IARC Monographs on the Identification of Carcinogenic Hazards to Humans Report of the Advisory Group to Recommend Priorities for the IARC Monographs during 2020–2024

Non-ionizing radiation (radiofrequency) and extremely low-frequency magnetic fields………page 148

Non-ionizing radiation (radiofrequency) and extremely low-frequency magnetic fields Radiofrequency electromagnetic fields (RF-EMF) were evaluated by the IARC Monographs as possibly carcinogenic to humans (Group 2B) (IARC, 2013e), on the basis of limited evidence of an increased risk of glioma. Extremely low-frequency magnetic fields (ELF-MF) were evaluated as possibly carcinogenic to humans (Group 2B) (IARC, 2002), on the basis of limited evidence of an increased risk of childhood leukaemia. Exposure Data Human exposures to RF-EMF can occur from use of personal devices (e.g. cell phones, cordless phones, and Bluetooth) and from environmental sources such as cell phone base stations, broadcast antennas, and medical applications.

More than 5 billion people now have access to cell phone devices, and the technology is constantly evolving. Use has also expanded rapidly in low- and middle-income countries, where more than 75% of adults now report owning a cell phone; in high-income countries, the proportion is 96% (Pew Research Center, 2018). Cancer in Humans Since the previous IARC Monographs evaluation, several new epidemiological studies have been published on the association between RF-EMF and cancer, although the evidence remains mixed. In the Million Women Study cohort, there was no evidence of increased risk of glioma or meningioma, even among long-term users. There was an increased risk of acoustic neuromas with long-term use and a significant dose–response relationship (Benson et al., 2013). Updated follow-up in the Danish nationwide subscribers study did not find increased risks of glioma, meningioma, or vestibular schwannoma, even among those with subscriptions of 10 years or longer (Frei et al., 2011; Schüz et al., 2011).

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New reports from case–control studies that assessed long-term use also found mixed results; for example, increased risks of glioma and acoustic neuroma were reported by Hardell & Carlberg (2015) and Hardell et al. (2013), but no evidence of increased risks for these tumours were reported by Yoon et al. (2015) and Pettersson et al. (2014). Röösli et al. (2019) recently reviewed these new data. Several large-scale studies are still in progress and should report results within the next few years. Mobi-Kids is a multicentre case–control study of brain tumours in those aged 10–24 years. Cohort Study of Mobile Phone Use and Health (COSMOS) is a new European cohort of adult cell phone users. There will also be updated results from the Million Women Study.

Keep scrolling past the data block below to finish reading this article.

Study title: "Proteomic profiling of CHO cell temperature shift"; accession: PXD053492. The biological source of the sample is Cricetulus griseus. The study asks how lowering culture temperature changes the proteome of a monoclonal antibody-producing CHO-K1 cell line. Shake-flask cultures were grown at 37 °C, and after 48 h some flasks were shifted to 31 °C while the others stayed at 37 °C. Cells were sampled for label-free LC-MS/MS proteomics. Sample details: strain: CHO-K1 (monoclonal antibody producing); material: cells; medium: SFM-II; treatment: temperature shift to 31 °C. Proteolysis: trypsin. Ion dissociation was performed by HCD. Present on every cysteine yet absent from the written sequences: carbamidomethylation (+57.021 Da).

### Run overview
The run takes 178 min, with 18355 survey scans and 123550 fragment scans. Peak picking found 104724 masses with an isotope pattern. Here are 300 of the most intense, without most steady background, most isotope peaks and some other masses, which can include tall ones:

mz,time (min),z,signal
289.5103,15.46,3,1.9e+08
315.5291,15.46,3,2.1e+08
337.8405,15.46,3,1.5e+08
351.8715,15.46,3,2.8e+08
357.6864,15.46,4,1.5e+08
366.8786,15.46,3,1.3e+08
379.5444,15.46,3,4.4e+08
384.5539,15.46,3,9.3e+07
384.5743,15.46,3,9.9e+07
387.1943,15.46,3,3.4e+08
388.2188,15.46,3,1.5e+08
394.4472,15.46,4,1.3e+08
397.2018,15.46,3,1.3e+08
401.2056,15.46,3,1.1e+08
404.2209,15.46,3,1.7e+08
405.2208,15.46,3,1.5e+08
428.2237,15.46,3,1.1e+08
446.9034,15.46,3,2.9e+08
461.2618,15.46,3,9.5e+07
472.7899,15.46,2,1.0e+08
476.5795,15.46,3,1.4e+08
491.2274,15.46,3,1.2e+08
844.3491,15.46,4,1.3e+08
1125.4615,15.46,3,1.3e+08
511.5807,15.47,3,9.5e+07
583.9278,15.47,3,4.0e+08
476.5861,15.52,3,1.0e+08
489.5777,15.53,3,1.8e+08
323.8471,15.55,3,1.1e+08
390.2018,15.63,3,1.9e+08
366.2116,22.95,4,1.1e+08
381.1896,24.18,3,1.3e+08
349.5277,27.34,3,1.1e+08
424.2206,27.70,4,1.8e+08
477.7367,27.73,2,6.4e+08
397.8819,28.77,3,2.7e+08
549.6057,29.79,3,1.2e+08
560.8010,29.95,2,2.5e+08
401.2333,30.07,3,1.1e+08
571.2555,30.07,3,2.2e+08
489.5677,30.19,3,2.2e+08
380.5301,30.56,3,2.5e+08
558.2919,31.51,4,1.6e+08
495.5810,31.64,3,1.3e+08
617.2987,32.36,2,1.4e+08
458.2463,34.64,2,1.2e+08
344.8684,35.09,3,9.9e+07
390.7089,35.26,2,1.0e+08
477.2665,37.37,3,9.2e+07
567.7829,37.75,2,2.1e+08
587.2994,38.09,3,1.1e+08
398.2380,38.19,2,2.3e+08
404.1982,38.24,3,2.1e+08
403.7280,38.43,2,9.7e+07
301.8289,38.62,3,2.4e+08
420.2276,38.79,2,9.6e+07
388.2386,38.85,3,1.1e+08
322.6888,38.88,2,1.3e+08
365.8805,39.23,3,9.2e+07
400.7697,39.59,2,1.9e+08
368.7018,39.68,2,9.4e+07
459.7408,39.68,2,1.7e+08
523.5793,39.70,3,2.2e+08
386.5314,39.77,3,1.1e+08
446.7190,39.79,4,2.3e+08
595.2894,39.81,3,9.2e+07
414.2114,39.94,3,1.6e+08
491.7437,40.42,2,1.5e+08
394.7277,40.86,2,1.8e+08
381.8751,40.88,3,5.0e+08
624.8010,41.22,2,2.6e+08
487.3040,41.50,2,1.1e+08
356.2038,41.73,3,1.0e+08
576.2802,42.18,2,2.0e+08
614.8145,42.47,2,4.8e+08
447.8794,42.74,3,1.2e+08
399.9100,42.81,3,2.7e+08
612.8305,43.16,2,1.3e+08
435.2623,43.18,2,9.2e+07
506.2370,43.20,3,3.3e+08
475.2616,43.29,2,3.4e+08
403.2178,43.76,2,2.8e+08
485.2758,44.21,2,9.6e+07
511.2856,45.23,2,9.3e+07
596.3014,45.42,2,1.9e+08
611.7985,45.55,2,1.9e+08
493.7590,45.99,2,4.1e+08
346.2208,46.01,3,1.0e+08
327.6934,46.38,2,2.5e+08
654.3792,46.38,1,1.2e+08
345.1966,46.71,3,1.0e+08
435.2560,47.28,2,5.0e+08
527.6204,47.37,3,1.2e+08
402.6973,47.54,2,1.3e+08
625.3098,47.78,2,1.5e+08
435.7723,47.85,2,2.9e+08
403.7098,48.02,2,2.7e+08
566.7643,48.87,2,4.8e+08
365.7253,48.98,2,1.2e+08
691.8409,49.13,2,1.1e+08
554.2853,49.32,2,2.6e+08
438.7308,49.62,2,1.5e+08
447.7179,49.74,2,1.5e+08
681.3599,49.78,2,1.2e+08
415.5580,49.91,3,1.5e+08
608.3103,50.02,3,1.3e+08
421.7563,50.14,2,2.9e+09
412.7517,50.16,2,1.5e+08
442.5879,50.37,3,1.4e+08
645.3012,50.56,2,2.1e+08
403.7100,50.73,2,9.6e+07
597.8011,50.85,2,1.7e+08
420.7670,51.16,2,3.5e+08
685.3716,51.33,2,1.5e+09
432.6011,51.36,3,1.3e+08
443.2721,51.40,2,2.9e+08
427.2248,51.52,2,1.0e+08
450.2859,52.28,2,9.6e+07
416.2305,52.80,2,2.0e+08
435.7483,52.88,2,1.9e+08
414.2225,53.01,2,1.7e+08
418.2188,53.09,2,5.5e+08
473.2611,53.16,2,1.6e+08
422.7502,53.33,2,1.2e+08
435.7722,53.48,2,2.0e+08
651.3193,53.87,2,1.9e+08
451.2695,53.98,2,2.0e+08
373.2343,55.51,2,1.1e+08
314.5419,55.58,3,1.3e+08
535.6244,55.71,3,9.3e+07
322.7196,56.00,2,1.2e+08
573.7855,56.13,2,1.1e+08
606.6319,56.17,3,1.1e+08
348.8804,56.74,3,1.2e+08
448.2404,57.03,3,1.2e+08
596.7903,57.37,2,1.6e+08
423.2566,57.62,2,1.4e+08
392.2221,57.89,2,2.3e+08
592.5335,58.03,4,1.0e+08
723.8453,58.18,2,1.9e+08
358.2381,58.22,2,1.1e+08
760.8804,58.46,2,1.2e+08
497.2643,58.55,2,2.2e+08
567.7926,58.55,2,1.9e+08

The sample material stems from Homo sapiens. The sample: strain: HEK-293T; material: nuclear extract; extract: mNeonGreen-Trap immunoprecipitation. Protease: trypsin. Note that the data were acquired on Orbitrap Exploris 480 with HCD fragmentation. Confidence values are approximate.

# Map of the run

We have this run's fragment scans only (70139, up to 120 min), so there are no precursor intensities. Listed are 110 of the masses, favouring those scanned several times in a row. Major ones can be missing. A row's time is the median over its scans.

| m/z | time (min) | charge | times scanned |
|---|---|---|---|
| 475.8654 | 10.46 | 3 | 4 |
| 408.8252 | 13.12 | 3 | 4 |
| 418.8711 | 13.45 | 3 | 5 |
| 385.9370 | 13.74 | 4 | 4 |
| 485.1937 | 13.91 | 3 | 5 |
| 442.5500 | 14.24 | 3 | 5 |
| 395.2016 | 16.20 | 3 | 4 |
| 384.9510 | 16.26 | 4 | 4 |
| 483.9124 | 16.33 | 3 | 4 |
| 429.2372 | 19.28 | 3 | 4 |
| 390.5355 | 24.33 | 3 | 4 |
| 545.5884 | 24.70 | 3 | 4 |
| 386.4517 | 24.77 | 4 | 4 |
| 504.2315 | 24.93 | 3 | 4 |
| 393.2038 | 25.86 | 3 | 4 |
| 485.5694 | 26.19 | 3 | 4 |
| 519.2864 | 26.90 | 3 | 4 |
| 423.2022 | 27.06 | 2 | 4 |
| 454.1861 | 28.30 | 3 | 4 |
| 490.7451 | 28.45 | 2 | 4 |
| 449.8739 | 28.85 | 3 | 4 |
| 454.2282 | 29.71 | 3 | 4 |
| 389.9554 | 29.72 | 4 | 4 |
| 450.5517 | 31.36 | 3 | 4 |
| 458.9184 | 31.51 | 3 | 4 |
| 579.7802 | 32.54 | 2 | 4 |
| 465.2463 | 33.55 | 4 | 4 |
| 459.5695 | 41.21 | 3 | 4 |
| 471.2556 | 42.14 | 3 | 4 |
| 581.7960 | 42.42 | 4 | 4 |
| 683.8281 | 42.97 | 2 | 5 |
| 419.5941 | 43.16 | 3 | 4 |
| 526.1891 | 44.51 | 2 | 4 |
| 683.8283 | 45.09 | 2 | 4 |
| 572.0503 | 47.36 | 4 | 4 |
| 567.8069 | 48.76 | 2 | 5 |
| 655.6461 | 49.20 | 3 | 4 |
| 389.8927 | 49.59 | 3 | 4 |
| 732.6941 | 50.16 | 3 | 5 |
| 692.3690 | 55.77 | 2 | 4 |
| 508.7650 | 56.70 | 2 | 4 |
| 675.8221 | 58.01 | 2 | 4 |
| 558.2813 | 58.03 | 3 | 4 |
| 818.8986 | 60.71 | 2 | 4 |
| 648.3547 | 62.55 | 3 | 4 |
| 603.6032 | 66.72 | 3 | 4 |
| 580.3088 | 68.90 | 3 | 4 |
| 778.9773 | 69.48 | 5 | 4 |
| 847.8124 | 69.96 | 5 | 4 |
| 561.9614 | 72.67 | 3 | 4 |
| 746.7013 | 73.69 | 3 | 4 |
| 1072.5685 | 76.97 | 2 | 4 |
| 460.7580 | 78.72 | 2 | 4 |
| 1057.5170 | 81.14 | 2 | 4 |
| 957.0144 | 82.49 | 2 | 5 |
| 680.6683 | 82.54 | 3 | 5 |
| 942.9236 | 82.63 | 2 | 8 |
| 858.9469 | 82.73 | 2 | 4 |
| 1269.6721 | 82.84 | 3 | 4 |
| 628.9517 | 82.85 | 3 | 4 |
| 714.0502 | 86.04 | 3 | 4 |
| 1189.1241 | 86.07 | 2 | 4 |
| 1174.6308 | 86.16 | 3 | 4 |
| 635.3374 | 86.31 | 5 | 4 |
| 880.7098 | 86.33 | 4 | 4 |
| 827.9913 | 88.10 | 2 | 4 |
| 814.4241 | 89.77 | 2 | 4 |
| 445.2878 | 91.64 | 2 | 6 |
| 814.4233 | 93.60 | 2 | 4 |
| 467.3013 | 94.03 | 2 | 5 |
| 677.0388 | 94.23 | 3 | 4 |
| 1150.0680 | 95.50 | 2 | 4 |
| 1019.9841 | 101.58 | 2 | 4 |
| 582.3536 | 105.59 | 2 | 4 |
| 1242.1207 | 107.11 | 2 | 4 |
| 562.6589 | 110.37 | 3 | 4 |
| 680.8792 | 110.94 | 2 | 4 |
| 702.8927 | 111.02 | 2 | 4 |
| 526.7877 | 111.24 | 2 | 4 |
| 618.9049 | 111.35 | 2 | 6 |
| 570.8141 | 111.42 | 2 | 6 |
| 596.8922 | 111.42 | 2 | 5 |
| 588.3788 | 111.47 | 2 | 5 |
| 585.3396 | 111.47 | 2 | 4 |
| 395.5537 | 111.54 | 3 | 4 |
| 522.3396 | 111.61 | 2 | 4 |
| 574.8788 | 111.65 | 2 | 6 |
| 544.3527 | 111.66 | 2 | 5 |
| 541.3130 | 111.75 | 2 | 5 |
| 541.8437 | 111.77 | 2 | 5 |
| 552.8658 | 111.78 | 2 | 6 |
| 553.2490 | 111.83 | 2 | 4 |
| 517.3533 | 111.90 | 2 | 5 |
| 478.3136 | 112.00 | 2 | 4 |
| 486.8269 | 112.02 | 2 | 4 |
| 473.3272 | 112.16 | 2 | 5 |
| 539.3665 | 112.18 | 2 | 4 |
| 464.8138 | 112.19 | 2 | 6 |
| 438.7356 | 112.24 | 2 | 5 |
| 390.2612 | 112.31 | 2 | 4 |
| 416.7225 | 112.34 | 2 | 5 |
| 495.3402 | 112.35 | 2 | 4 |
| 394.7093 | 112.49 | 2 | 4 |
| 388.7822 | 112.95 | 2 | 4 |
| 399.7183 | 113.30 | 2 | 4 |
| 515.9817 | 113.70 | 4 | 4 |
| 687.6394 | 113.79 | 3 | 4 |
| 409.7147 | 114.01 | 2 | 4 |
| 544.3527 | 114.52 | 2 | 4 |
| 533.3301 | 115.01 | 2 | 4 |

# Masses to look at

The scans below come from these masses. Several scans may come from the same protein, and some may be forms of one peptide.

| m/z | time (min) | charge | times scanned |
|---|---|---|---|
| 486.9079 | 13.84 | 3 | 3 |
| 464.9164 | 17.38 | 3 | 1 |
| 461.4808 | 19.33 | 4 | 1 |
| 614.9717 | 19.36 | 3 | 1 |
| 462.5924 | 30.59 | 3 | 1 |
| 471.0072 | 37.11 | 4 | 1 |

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Cancer in Experimental Animals

New data in experimental animals for exposure to RF-EMF have been published since the previous IARC Monographs evaluation. The large study by the United States National Toxicology Program found an increased risk of malignant schwannomas of the heart in male rats with high exposure to radiofrequency radiation at frequencies used by cell phones, as well as possible increased risks of certain types of tumours in Report of the Advisory Group to Recommend Priorities for the IARC Monographs during 2020–2024 149 the brain and adrenal glands, but no increased risks in mice or female rats (NTP, 2018a, b). Another study in experimental animals also found an increase in schwannomas of the heart in highly exposed male rats and a possible increase in gliomas in female rats (Falcioni et al., 2018).

Mechanistic Evidence

The previous IARC evaluation concluded that there was weak evidence that radiofrequency radiation was genotoxic but that there was no evidence for mutagenicity (IARC, 2013e). Although there have been many new publications from a wide variety of experiments, uncertainty remains about the mechanisms, and there are few systematic reviews of the new data (Kocaman et al., 2018). Although a future evaluation could be broadened to consider exposure to all non-ionizing radiation (including ELF-MF), ELF-MF were evaluated by IARC as possibly carcinogenic to humans (Group 2B), and the Advisory Group did not recommend an update, because of a lack of new informative epidemiological findings, no toxicological evidence, and little supporting mechanistic evidence. Key References The following key references were also identified: Coureau et al. (2014); Carlberg & Hardell (2015); Pedersen et al. (2017).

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Recommendation for non-ionizing radiation (radiofrequency):

High priority (and ready for evaluation within 5 years) 

Recommendation for extremely low-frequency magnetic fields:

No evaluation